By MADISON HIRNEISEN
THE CENTER SQUARE
(The Center Square) – California lawmakers could soon offer tax credits to households with fewer cars than people of driving age under a new proposal.
Senate Bill 457, introduced by Sen. Anthony Portantino, D-La Cañada Flintridge, would allow for a tax credit of $2,500 for each household member of at least 16 years of age that exceeds the number of registered vehicles, capped at $7,500. The bill would take effect on Jan. 1, 2023, if signed into law.
California lawmakers aim to address the impacts of climate change in the Golden State with such bills. Lawmakers have pointed to transportation’s impact on the climate, which accounted for 41% of California’s greenhouse gas emissions in 2019, according to data from the California Air Resources Board.
California already offers incentives for residents to switch from gas cars to electric vehicles, but Portantino’s bill would incentivize moving away from vehicle dependence altogether. Instead, the bill would incentivize people to choose more sustainable transportation options – like mass transit – to slash greenhouse gas emissions.
“What we’re really trying to do here is incentivize car-free life,” Sen. Portantino told The Center Square. “This is tied to incentivizing the use of mass transit and creating a way for people to have a monetary reason to give up their car, just like they have a monetary reason to go from gas to electric.”
The bill specifies that a qualified vehicle includes a “device by which a person or property may be propelled, moved or drawn upon a highway,” excluding devices “moved exclusively by human power” or on stationary tracks. The bill also notes that an electric bicycle does not qualify as a vehicle.
A fiscal analysis from the Franchise Tax Board estimates the bill would result in General Fund losses of $0.7 billion in fiscal year 2022, followed by losses of $1.2 billion in the coming fiscal years.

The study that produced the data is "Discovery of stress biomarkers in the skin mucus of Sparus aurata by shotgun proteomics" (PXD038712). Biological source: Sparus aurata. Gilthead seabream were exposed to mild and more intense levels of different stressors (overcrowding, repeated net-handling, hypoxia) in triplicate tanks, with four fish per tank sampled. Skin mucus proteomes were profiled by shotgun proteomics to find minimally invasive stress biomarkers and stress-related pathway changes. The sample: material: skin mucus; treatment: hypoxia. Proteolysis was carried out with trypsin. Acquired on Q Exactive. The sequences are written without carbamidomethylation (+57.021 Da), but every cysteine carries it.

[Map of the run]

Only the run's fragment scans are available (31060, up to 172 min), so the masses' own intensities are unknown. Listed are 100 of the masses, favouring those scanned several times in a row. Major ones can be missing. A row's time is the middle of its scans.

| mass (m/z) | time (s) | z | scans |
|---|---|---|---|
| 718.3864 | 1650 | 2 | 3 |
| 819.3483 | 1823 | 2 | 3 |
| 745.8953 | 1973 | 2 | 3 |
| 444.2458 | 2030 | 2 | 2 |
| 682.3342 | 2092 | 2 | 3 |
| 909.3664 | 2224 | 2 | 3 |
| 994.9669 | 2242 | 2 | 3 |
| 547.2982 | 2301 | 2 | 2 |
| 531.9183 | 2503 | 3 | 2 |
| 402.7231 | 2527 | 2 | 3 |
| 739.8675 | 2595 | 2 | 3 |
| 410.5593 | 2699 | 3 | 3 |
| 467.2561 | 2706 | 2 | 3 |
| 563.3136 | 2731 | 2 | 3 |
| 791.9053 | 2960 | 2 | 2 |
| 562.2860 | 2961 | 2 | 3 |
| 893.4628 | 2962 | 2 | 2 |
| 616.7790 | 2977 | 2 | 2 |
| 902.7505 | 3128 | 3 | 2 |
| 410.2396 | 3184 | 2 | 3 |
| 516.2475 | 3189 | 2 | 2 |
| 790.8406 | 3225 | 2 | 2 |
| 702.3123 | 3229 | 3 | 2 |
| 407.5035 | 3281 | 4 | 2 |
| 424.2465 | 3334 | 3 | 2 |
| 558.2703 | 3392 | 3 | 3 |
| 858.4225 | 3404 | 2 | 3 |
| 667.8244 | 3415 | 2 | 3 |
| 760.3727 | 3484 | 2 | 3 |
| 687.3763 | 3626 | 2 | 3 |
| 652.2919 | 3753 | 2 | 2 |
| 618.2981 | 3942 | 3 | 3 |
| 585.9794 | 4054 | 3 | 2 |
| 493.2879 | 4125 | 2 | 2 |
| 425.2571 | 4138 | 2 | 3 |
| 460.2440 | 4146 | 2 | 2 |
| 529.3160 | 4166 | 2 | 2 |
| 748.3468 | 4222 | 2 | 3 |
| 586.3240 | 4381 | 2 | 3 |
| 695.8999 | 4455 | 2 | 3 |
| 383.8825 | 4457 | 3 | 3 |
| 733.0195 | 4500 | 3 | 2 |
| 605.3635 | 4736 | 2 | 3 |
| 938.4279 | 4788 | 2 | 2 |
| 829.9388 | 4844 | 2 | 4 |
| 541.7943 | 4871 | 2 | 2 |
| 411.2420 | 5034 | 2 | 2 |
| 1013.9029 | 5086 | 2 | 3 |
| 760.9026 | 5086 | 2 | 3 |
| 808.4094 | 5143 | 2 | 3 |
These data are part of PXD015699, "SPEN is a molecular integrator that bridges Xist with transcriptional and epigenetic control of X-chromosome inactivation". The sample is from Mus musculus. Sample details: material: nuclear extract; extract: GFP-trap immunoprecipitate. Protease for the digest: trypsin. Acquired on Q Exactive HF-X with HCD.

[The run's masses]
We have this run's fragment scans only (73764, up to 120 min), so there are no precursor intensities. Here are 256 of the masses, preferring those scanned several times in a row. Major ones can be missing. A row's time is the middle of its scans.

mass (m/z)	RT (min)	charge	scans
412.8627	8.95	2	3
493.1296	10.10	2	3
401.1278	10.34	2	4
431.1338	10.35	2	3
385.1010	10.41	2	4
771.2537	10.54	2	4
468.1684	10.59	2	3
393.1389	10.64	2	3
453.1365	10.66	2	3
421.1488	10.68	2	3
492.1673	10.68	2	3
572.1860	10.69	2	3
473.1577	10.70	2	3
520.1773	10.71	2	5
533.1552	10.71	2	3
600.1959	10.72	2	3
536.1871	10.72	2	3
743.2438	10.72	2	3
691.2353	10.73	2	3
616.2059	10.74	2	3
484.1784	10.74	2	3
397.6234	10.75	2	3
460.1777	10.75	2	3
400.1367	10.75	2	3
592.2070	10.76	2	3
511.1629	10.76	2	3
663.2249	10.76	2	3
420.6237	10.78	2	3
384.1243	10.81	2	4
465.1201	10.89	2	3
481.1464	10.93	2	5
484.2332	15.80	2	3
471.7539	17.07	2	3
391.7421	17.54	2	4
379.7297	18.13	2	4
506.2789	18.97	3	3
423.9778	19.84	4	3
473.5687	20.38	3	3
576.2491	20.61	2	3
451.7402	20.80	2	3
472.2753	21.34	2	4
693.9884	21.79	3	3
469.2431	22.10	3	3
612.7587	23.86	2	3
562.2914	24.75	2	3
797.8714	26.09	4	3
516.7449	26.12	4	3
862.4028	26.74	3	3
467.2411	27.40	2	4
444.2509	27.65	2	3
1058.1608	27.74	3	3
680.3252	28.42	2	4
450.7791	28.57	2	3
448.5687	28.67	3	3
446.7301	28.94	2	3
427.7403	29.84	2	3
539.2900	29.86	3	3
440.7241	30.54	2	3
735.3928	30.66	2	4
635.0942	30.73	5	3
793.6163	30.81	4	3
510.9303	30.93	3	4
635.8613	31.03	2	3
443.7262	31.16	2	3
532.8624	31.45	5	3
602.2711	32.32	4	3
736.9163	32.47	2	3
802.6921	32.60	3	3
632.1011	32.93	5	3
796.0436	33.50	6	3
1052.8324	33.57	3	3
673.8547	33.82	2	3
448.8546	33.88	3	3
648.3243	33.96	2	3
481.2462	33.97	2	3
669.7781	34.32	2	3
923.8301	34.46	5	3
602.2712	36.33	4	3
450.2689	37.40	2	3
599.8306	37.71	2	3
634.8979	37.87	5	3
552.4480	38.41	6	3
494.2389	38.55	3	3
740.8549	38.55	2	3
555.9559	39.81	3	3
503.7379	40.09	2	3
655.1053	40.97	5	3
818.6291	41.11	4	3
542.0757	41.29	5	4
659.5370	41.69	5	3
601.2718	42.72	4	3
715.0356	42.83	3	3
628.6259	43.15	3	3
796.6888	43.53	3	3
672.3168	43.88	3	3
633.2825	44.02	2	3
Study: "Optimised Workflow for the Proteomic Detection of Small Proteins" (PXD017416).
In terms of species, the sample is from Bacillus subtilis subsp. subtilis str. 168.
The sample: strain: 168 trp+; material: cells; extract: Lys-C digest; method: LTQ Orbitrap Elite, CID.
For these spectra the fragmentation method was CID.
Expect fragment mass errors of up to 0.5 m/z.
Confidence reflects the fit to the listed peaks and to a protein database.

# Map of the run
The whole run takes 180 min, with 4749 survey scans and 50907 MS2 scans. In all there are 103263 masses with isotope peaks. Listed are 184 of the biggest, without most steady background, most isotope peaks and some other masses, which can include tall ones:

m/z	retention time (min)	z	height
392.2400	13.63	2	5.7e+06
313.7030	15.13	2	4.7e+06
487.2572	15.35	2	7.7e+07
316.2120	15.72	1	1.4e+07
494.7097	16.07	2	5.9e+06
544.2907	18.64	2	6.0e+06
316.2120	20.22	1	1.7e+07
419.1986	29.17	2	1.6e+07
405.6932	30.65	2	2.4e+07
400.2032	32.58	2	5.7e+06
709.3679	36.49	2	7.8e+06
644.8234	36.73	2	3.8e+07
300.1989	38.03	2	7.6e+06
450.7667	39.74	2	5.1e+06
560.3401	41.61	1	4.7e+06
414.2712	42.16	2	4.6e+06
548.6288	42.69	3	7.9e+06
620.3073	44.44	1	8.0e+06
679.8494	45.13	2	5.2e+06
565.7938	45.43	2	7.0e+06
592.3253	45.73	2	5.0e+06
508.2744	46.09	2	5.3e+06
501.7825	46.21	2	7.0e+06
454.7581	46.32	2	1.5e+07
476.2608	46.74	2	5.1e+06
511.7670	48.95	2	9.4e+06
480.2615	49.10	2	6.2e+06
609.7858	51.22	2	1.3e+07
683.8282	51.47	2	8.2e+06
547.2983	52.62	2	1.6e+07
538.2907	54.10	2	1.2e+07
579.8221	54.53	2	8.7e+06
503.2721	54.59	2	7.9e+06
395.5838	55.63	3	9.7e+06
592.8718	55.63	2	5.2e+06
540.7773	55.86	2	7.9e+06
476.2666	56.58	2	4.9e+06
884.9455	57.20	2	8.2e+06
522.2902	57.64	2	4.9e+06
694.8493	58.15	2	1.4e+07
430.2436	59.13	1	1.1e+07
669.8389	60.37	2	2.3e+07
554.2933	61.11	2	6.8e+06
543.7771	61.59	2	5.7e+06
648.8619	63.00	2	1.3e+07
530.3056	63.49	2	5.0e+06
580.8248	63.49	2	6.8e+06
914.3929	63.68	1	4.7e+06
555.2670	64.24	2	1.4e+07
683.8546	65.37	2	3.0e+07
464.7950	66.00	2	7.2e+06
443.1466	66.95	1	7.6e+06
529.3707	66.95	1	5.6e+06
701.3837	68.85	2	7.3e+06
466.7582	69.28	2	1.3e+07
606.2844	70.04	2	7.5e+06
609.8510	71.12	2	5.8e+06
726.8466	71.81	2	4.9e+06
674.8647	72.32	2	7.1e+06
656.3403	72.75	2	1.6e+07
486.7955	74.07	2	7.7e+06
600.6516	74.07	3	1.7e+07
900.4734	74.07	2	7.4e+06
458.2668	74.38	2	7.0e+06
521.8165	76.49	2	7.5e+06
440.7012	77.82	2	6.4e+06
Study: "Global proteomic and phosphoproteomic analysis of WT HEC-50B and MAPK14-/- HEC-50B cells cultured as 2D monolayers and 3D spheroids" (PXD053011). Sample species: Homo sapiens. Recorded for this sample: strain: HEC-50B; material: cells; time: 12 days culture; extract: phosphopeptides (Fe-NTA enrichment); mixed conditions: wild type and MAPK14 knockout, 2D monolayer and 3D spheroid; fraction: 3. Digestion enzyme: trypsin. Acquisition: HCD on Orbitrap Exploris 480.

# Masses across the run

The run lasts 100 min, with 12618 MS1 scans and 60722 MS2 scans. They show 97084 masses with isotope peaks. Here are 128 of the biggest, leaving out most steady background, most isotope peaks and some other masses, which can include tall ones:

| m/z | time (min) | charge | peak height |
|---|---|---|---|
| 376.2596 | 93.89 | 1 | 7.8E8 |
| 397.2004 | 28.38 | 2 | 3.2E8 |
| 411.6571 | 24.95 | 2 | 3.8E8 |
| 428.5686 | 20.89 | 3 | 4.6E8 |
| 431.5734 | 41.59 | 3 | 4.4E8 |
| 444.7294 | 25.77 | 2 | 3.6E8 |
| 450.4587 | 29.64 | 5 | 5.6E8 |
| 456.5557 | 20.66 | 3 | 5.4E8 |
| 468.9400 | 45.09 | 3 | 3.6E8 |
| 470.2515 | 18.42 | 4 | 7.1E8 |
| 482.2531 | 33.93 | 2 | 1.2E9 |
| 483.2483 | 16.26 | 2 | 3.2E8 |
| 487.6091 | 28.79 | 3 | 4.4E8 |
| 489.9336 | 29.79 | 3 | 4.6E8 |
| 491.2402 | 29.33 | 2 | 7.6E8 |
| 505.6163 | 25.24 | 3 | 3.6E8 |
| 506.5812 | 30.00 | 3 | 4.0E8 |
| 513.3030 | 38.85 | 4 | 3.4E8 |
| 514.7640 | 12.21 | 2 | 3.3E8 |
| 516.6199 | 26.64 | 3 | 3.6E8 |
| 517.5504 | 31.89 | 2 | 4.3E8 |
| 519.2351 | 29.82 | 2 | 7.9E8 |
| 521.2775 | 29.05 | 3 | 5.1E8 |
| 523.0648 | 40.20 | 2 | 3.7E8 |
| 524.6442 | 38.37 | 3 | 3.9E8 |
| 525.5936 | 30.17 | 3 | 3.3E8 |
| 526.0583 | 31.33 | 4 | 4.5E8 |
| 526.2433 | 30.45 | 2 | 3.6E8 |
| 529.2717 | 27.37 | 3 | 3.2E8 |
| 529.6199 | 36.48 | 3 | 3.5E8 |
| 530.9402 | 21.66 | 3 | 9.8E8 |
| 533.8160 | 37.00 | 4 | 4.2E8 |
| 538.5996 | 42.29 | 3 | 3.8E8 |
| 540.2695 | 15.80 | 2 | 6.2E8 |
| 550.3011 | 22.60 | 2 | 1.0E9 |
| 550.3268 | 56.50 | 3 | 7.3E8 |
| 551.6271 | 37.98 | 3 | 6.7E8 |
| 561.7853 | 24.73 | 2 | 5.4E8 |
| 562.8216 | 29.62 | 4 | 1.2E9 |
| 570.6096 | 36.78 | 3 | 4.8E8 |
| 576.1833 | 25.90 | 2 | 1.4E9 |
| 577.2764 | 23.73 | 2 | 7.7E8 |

A committee analysis of the bill pointed out that it “could favor high-income earners who have the ability to telework, live in walkable neighborhoods and live in desirable communities with public transportation options and bicycle lanes.” The analysis further explains that the bill would not benefit households who live far from work due to affordability issues and must commute by car, households in rural areas without public transportation or people with disabilities that require a motor vehicle.
The committee also voiced concerns about whether or not the tax credit is the best way to achieve the bill’s goal of cutting back on greenhouse gas emissions.
“While this bill is well-intentioned, Committee staff questions whether using tax credits to reward those with fewer registered vehicles is the most effective way of accomplishing the desired goal,” the analysis states. “The Legislature may also accomplish the desired goal by subsidizing the cost of public transportation, increasing funding to make streets safer to walk or ride on, and making public transportation more accessible and convenient.”
No organizations have registered in support or opposition to the bill yet, though the bill is sponsored by Streets for All, a Los Angeles-based advocacy group seeking a “transportation revolution.”
Bubba Fish, a legislative advocate for Streets for All, said in a statement that the bill “invests in the future” of California by encouraging residents to use sustainable transportation, like public transportation, scooters and bikes.
“It is beyond time to support families who choose the safest, most sustainable option, not owning a vehicle at all,” Mr. Fish said.
The bill will be heard for testimony only in the Assembly Committee on Revenue and Taxation Monday.